As an undergraduate at Spelman College in Atlanta, Evelynn M. Hammonds participated in a Bell Labs–sponsored summer research opportunity for women and minorities that introduced her to the importance of mentorship and the power of building community. Now the Barbara Gutmann Rosenkrantz Professor of the History of Science and Professor of African and African American Studies, Hammonds has spent the bulk of her career fostering relationships with students and building similar growth opportunities for them.
“I understood the value of mentoring because I had lots of mentors,” she says. “At Bell Labs, we learned how to present our work and received professional development training in addition to conducting research.”
That experience helped Hammonds take her first steps toward an academic career, and it also introduced her to like-minded students. “There are people from Bell Labs that I am still friends with after so long, many of whom I went to graduate school with” she says. “For me, this program was an exemplary example of what we try to accomplish at Harvard, which is to bring in more students of color, get them excited and keep them excited about their work, help them find a community, and use that community to continue to develop their skills even after they leave here.”
During the summer, Hammonds served as a mentor for Summer Research Opportunities at Harvard (SROH), a 10-week residential program that exposes undergraduates from across the country to life in a research university. Dedicated to training young scholars from ethnic, racial, and socioeconomic groups traditionally underrepresented in graduate training, SROH is currently administered by Harvard’s Graduate School of Arts and Sciences (GSAS). Hammonds helped lay the groundwork for the program — which joined similar, science-focused initiatives when it was launched by the Provost’s Office in 2009 — while serving as senior vice provost for faculty development and diversity. Since its inception, SROH has connected students with Harvard faculty in the humanities, socials sciences, and the sciences so that they can learn how academic scholars conduct research, in the process developing connections that can assist them as they pursue graduate study.
“It’s motivating to see where people started and where they are now at Harvard,” says Savannah Turner, a junior at Wesleyan University in Middletown, Conn., who worked with Hammonds. “That’s one of my favorite parts of the program.”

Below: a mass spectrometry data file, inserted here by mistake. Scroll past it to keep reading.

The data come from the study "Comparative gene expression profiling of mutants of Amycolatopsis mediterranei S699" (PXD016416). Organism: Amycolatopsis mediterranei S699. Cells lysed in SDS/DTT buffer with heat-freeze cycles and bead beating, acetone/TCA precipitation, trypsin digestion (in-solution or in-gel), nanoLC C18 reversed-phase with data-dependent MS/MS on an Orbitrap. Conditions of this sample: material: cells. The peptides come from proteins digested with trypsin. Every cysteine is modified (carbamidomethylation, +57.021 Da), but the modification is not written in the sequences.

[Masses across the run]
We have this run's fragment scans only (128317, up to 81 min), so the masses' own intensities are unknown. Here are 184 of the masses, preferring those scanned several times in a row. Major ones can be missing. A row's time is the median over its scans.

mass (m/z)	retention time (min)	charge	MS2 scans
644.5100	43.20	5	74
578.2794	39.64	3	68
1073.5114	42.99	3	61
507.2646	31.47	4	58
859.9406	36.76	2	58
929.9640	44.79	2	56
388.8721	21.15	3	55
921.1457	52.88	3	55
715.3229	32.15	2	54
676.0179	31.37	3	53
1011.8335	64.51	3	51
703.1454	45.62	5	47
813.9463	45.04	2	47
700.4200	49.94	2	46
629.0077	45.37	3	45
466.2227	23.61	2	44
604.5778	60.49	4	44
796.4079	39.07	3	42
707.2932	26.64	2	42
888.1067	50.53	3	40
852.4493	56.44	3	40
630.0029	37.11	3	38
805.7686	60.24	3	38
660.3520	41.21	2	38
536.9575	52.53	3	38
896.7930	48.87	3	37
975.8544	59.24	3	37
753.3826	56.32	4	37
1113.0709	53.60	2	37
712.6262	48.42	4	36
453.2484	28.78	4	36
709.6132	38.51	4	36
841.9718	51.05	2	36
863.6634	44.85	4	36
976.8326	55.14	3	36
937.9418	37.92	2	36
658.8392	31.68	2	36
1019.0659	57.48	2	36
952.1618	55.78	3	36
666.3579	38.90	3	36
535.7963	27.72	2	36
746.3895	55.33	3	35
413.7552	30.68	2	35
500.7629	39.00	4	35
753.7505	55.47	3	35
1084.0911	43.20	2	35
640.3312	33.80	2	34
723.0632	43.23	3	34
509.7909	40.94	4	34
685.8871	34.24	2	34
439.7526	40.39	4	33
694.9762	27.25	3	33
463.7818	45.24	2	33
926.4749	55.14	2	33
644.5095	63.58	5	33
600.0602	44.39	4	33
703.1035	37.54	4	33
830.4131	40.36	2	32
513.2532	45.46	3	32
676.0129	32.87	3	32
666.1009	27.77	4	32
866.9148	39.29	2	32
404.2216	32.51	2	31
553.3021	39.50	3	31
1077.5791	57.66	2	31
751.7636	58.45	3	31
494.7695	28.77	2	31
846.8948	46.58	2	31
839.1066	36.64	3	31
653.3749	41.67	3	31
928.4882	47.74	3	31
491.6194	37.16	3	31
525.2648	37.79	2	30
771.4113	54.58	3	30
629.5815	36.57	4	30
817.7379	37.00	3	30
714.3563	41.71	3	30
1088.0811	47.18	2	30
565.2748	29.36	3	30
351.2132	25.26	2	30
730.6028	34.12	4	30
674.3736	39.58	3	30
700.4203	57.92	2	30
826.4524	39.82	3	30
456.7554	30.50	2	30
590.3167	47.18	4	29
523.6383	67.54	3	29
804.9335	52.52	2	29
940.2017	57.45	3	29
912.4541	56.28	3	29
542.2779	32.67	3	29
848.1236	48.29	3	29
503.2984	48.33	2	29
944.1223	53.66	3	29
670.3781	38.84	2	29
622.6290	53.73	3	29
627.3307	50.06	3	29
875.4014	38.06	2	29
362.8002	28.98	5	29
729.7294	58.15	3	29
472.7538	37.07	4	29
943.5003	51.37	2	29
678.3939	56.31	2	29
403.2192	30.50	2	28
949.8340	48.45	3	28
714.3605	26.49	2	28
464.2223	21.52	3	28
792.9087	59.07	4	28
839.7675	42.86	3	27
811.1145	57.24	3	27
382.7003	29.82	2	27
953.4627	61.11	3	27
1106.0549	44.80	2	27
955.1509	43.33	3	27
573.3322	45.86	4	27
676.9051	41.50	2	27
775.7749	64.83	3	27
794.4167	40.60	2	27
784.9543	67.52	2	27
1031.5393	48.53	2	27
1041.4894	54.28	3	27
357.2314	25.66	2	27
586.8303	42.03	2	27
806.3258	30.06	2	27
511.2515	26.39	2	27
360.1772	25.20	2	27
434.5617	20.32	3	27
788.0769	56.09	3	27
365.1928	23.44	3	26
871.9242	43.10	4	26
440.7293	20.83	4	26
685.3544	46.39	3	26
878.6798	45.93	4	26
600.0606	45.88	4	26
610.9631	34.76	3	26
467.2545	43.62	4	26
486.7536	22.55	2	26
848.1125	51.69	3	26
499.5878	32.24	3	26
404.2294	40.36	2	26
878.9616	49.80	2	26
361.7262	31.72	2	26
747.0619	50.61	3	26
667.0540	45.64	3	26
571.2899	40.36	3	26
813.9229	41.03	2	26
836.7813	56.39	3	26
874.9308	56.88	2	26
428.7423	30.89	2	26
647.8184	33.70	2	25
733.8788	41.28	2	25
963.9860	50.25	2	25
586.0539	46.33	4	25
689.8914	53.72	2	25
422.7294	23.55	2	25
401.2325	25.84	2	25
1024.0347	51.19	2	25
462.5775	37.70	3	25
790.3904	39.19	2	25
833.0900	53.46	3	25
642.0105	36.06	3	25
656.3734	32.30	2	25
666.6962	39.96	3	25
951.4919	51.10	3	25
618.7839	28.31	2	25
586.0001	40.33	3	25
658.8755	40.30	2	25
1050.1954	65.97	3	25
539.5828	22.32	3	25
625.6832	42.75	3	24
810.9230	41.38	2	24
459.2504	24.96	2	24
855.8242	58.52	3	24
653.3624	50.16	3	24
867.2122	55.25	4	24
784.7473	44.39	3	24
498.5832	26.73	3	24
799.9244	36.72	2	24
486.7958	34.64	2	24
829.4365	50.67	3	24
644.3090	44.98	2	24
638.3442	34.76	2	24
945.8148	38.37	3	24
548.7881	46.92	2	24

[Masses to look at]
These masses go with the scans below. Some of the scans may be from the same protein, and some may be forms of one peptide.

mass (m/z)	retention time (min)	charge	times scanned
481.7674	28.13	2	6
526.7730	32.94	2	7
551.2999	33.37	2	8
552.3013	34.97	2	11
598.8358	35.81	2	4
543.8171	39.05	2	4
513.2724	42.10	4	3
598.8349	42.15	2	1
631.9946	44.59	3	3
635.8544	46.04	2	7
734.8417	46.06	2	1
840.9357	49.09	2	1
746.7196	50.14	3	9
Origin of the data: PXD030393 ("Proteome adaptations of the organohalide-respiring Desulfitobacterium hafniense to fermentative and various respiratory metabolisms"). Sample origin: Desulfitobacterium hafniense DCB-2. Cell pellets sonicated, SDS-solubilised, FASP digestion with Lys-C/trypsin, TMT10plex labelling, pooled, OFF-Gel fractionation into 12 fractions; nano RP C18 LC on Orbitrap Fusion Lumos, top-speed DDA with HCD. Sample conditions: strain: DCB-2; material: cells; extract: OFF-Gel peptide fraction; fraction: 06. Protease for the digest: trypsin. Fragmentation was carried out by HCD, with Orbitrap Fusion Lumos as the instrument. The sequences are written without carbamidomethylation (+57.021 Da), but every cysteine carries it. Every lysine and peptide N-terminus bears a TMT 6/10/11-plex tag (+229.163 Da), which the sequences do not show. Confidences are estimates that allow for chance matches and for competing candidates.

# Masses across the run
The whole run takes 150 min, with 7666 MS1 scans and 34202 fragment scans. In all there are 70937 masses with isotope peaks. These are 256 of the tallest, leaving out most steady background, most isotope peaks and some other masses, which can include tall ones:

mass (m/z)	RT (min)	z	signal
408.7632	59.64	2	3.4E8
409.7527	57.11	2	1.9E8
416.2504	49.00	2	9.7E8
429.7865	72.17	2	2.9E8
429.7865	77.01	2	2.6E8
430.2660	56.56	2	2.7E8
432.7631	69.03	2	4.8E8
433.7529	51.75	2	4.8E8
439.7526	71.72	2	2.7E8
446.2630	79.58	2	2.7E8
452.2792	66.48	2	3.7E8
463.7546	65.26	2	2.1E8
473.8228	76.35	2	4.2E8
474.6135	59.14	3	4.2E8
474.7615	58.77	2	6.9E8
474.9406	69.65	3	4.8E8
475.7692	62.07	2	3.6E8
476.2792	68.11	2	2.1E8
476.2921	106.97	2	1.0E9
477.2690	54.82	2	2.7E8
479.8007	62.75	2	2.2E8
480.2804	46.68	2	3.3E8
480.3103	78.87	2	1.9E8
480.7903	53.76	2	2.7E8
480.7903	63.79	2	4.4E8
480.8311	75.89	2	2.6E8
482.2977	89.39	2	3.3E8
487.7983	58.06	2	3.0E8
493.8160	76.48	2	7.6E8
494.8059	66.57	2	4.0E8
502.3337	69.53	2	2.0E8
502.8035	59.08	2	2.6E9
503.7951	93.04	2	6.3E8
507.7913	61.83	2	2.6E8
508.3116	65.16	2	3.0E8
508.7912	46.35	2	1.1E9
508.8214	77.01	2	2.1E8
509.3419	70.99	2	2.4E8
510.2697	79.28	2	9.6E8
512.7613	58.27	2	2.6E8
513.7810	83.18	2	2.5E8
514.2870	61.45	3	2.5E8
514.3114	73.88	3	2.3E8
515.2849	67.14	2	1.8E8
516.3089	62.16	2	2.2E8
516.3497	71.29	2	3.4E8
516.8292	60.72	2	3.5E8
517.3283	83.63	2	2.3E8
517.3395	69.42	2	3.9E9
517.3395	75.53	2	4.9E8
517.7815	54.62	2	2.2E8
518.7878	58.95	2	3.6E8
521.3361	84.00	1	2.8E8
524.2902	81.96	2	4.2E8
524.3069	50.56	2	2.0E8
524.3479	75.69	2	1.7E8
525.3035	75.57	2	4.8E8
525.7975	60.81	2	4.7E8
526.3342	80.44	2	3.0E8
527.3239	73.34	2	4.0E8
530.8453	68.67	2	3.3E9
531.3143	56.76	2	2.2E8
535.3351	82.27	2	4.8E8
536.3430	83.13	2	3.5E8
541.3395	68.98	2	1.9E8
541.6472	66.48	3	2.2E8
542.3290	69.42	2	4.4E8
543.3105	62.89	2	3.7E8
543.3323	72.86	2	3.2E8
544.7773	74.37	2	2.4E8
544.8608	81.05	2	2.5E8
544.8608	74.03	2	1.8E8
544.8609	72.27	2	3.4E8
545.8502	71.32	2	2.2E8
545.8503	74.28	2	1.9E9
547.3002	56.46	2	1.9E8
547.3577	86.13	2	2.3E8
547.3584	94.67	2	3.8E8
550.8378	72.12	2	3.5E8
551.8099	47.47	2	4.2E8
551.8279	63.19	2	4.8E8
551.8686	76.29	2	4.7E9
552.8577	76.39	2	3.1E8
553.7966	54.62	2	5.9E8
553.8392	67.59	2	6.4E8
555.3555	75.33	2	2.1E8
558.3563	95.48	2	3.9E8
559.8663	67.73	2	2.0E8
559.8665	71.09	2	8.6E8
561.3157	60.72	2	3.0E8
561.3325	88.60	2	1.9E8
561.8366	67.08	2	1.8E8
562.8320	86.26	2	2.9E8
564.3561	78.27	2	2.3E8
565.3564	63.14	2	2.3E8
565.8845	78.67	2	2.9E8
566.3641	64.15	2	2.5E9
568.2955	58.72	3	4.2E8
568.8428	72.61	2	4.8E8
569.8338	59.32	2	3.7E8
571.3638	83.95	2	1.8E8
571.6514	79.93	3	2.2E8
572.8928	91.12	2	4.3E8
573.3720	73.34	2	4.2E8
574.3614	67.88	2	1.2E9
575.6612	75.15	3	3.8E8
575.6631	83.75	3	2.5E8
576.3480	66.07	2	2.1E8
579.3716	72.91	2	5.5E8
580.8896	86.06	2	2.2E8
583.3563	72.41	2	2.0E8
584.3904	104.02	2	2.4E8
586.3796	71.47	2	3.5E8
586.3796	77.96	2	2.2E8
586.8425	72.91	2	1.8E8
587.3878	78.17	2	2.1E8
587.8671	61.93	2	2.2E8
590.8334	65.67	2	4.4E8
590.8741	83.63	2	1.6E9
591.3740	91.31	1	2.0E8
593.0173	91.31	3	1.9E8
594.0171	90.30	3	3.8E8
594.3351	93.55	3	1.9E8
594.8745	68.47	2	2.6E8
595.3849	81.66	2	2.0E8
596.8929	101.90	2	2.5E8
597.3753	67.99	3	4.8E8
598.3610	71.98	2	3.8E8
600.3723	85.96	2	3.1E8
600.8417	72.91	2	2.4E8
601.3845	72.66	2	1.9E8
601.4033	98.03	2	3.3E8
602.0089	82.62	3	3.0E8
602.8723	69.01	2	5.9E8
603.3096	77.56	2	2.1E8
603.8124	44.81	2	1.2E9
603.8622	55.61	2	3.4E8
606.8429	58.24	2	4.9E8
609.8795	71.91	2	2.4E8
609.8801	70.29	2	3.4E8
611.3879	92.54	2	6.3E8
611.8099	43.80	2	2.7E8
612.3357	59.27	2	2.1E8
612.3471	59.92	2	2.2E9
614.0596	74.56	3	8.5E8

Turner had never conducted serious academic research before participating in SROH. “This program and especially working with Professor Hammonds has allowed me to understand the research process and motivated me to learn more,” she says. “There’s so much more to it than simply reading books or searching on a computer, you have to connect with people so that you can craft a question and an argument. And you need to present your results, which is something I’ve never done before.”
With sessions on effective presentation skills, GRE preparation, and research design, the program also strengthens students’ ability to market themselves. Students deliver talks about their project to a cohort, who provide feedback on presentation and content. Each talk is followed by a conversation with the presenter’s mentor, who shares what it took to obtain a Ph.D. and succeed in academia.
When Turner arrived in June, she began working with Hammonds on a project about African-American scientists and inventors, about whom she knew little. Hammonds gave her books and Turner dove in.
“The first thing that grabbed my attention was how technological advances served as a pathway to African-American entrepreneurship,” Turner says. “It was a very big subject, so I had to keep refining it. Professor Hammonds and I met every week and she advised me on the sources to use. Since there are so many resources available, I also met with a librarian at Widener Library who helped me narrow my options.”
By the end of the summer, Turner had written a 20-page paper and developed the confidence to deliver a 10-minute summary of her findings.
For Hammonds, getting a student excited about the work is the first and most important step as a mentor. “When students come in with a topic they already care about, I try to ensure that they have really delved deeply into that project,” she says. “I focus on helping them to see what research is really about. And I try to find ways to help them understand that the projects they work on aren’t just a representation of their point of view, but also involve a body of literature that they need to understand and master and learn how to integrate some of that existing literature into strengthening their own ideas.”
Turner thrived in SROH. “I feel like this experience has prepared me for anything I decide to do in the future,” she says. “Even if I don’t choose to pursue an academic career, being able to find an area that interests me, understand its various components, and present my results is invaluable.”